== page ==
Successful data scientists should also be well-rounded with soft skills, like interpersonal skills, communication skills, teamwork, and storytelling. Often, these skills cannot be taught in a textbook and only be developed on the job by collaborating with stakeholders across business, product, and tech teams.
Each step of the data science process can be challenging. First, companies need to acquire the right data from different internal and external sources (e.g. credit card transactions, weather data, order history, competitor intelligence) and make sure it is structured in a legible format. Once the data is queryable, you then have to build complex models and algorithms to extract meaningful insights and convey them in a way that answers key business questions and influences stakeholders.
This article provides a solid overview of the top in-demand data science skills in 2021.
Although data science can require advanced domain knowledge and many job qualifications do mention post-graduate education, you don’t need a master’s degree to break in as an entry-level data scientist. There are many online courses, workshops, bootcamps, and books available, so it is definitely possible to acquire technical skills on your own (link to data science bootcamp article), especially if you come from a software engineering background or hold a bachelor’s degree in another STEM field.
Those interested in data manipulation and computation may also want to explore the work of data analysts, data architects, business intelligence analysts, machine learning engineers, and similar job titles when searching for opportunities.
Most full-time jobs require 40 hours or more of work, but many freelance positions allow you to set your own hours and schedule. If you go over team expectations beforehand, it is definitely possible to maintain work-life balance as a data scientist.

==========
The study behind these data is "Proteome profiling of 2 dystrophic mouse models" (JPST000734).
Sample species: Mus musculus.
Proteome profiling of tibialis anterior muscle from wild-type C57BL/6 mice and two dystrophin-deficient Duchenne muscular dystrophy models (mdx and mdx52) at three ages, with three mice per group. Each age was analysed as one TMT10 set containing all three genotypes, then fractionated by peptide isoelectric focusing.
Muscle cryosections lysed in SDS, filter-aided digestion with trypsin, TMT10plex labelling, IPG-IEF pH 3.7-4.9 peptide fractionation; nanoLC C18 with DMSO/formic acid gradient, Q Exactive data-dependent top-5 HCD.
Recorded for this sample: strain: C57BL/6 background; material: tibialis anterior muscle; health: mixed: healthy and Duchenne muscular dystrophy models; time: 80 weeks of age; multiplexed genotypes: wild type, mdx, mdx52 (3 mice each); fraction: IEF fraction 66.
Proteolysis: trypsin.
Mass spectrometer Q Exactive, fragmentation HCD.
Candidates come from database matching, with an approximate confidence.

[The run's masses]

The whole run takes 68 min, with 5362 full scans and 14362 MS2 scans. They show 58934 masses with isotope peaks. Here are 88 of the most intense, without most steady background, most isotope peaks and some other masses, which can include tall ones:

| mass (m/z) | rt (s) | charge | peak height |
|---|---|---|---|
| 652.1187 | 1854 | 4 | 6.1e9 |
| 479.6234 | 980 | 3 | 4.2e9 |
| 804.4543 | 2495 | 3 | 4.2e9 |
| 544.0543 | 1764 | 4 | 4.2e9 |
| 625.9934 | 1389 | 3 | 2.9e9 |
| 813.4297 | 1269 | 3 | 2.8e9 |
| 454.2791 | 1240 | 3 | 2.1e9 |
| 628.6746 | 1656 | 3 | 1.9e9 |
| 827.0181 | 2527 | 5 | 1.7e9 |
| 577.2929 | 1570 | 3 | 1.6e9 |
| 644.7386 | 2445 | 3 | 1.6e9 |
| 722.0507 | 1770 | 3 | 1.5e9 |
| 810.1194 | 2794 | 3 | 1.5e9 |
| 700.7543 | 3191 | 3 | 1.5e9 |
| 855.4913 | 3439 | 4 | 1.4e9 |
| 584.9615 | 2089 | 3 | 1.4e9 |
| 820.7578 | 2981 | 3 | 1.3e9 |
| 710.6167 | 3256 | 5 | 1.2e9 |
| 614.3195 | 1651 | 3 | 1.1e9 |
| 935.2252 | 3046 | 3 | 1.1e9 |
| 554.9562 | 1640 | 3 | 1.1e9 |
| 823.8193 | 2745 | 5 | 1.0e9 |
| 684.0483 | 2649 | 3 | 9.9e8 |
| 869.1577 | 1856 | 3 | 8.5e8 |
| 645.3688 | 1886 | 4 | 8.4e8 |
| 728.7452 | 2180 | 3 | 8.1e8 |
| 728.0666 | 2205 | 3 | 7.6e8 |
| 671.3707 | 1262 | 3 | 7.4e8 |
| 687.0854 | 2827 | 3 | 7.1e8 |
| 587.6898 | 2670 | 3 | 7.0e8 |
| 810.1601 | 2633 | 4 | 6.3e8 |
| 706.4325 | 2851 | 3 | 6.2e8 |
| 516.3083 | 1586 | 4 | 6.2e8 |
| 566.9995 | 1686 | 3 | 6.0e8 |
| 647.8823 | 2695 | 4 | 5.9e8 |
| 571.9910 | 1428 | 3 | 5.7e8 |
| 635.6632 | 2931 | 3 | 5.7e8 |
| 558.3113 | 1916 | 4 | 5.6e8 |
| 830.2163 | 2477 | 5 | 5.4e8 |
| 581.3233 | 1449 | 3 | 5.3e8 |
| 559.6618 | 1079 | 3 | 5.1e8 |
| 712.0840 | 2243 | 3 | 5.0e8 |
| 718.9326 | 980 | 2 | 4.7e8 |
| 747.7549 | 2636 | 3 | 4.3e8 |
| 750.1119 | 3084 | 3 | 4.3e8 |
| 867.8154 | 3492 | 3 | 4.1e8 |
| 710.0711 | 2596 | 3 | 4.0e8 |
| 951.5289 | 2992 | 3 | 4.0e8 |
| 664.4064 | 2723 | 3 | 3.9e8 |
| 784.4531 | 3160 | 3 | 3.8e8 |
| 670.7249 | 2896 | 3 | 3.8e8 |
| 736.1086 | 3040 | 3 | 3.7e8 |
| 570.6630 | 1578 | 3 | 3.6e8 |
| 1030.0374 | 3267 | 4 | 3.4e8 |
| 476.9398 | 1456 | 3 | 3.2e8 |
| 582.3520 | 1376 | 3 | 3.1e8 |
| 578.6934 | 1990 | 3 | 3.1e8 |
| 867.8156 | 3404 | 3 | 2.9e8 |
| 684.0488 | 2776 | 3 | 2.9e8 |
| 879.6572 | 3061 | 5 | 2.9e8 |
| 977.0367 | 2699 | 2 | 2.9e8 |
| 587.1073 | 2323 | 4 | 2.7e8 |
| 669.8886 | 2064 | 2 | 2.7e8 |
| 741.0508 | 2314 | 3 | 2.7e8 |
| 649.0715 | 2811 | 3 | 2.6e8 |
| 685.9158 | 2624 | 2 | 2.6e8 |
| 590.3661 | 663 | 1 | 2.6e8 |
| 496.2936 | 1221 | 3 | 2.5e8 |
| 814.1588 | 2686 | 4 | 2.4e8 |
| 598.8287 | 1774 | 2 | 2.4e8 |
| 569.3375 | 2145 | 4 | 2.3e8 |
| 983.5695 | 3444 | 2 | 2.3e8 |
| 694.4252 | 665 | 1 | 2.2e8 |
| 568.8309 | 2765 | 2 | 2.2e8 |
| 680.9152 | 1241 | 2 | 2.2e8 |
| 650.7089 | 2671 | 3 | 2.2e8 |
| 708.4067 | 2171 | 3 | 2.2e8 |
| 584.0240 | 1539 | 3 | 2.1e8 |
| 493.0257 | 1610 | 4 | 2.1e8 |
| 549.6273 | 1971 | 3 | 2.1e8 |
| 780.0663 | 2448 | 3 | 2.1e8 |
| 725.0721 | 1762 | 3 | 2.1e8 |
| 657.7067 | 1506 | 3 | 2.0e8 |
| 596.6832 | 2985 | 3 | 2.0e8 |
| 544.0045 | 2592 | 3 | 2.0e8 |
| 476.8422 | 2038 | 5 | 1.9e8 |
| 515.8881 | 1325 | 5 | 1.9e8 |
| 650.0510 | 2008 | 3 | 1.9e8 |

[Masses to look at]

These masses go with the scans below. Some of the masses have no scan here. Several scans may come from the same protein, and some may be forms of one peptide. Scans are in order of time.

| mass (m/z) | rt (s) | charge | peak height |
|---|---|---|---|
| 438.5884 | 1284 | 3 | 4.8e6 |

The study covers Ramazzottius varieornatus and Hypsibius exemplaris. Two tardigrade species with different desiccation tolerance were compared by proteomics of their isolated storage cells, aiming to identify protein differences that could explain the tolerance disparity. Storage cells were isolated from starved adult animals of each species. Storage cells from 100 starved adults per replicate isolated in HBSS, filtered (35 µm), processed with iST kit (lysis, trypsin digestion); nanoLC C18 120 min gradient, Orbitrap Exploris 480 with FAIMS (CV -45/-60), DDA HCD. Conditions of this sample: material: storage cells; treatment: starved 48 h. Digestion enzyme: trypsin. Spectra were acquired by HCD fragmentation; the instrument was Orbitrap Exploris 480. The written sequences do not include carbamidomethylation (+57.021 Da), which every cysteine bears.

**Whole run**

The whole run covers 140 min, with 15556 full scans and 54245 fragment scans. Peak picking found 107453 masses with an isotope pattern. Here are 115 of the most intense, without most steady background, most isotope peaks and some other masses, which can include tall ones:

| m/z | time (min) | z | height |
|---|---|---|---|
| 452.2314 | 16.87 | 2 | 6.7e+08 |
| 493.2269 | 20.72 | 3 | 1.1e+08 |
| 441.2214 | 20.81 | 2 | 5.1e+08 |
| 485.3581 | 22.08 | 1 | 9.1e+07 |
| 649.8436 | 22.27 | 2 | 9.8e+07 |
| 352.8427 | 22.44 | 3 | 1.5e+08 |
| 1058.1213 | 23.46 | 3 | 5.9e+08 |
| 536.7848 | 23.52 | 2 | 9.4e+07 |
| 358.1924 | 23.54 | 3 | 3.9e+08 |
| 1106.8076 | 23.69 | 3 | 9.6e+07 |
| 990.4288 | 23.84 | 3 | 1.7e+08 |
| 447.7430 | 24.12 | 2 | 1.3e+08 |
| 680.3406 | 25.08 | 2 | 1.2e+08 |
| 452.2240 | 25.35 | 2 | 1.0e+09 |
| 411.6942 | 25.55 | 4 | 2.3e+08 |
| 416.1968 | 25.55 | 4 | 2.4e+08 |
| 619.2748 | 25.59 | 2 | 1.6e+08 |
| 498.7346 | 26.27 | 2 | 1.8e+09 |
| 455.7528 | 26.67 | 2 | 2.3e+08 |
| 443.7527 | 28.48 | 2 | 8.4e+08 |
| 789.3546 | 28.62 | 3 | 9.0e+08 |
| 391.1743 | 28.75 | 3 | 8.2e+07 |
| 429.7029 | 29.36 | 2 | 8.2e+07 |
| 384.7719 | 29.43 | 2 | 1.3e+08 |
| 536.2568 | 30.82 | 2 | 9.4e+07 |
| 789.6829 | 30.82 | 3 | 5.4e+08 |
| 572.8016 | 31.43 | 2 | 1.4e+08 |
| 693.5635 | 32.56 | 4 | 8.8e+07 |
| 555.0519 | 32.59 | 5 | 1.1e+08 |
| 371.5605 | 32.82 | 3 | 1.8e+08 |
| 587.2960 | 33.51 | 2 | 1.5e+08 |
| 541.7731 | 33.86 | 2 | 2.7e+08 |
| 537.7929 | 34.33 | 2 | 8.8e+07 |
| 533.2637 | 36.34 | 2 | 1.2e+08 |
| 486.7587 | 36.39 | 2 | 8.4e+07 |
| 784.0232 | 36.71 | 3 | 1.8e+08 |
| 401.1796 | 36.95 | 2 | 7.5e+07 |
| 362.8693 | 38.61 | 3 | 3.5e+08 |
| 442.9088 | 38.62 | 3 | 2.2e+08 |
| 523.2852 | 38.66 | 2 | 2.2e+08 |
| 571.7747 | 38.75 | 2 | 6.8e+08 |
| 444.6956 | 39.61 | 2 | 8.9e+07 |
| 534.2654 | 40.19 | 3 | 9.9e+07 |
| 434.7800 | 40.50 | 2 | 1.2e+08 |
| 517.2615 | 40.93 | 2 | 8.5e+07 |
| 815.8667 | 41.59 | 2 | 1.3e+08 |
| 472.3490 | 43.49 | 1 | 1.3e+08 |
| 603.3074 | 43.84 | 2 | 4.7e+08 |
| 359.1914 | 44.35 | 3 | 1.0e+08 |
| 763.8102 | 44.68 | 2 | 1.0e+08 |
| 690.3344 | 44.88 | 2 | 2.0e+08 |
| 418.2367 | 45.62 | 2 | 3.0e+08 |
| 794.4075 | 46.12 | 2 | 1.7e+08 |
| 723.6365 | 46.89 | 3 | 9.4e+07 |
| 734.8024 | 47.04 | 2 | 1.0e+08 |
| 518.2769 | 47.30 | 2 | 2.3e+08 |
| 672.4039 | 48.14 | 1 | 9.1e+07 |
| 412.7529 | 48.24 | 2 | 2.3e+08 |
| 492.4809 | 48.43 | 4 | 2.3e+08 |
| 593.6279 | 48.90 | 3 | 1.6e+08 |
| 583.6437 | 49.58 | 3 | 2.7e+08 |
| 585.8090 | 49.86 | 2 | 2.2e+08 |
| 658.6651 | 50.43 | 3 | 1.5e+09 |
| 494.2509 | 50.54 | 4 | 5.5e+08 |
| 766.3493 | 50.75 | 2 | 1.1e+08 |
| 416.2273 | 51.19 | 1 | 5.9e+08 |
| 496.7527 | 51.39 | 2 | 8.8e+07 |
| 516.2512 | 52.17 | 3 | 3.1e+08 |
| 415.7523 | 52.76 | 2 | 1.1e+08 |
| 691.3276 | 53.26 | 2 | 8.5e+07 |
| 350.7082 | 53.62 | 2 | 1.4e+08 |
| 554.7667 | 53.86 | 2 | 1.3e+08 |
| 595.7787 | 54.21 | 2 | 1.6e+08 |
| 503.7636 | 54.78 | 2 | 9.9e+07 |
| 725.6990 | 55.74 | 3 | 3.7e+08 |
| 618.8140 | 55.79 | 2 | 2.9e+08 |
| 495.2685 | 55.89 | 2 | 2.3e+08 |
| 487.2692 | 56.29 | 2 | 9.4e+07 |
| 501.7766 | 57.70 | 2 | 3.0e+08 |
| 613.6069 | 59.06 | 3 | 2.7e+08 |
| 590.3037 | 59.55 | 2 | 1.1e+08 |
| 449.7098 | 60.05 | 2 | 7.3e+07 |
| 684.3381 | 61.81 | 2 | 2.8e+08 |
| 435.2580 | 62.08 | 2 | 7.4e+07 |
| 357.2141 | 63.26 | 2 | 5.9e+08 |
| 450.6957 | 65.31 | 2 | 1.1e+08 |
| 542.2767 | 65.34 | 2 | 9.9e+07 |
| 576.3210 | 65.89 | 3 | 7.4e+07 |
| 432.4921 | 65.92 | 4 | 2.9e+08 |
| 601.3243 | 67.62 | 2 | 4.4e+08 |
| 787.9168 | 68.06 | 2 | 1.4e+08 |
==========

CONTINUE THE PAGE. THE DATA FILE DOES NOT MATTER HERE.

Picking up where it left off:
The supply of data science postings grew by 31% over the past few years, while data science job searches only rose by 14% over the same period. This high demand has led to a shortage of over 150,000 data science professionals.
Given the supply and demand imbalance and the skyrocketing growth of the field, the data science market is one of the hottest for jobseekers, with many companies continuing to hire under uncertain market conditions.
Data science expertise is highly sought-after because it leads to tangible and measurable business outcomes. As stated in Harvard Business Review, “Companies in the top third of their industry in the use of data-driven decision making were, on average, 5% more productive and 6% more profitable than their competitors.”
A data science career path is not for the faint of heart, but sure to satiate the curiosity of those who value continuous learning and a growth mindset.
Is data science the right career for you?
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Check out Springboard’s Data Science Career Track to see if you qualify.
Not quite ready to dive into a data science bootcamp?
Springboard now offers a Data Science Prep Course, where you can learn the foundational coding and statistics skills needed to start your career in data science.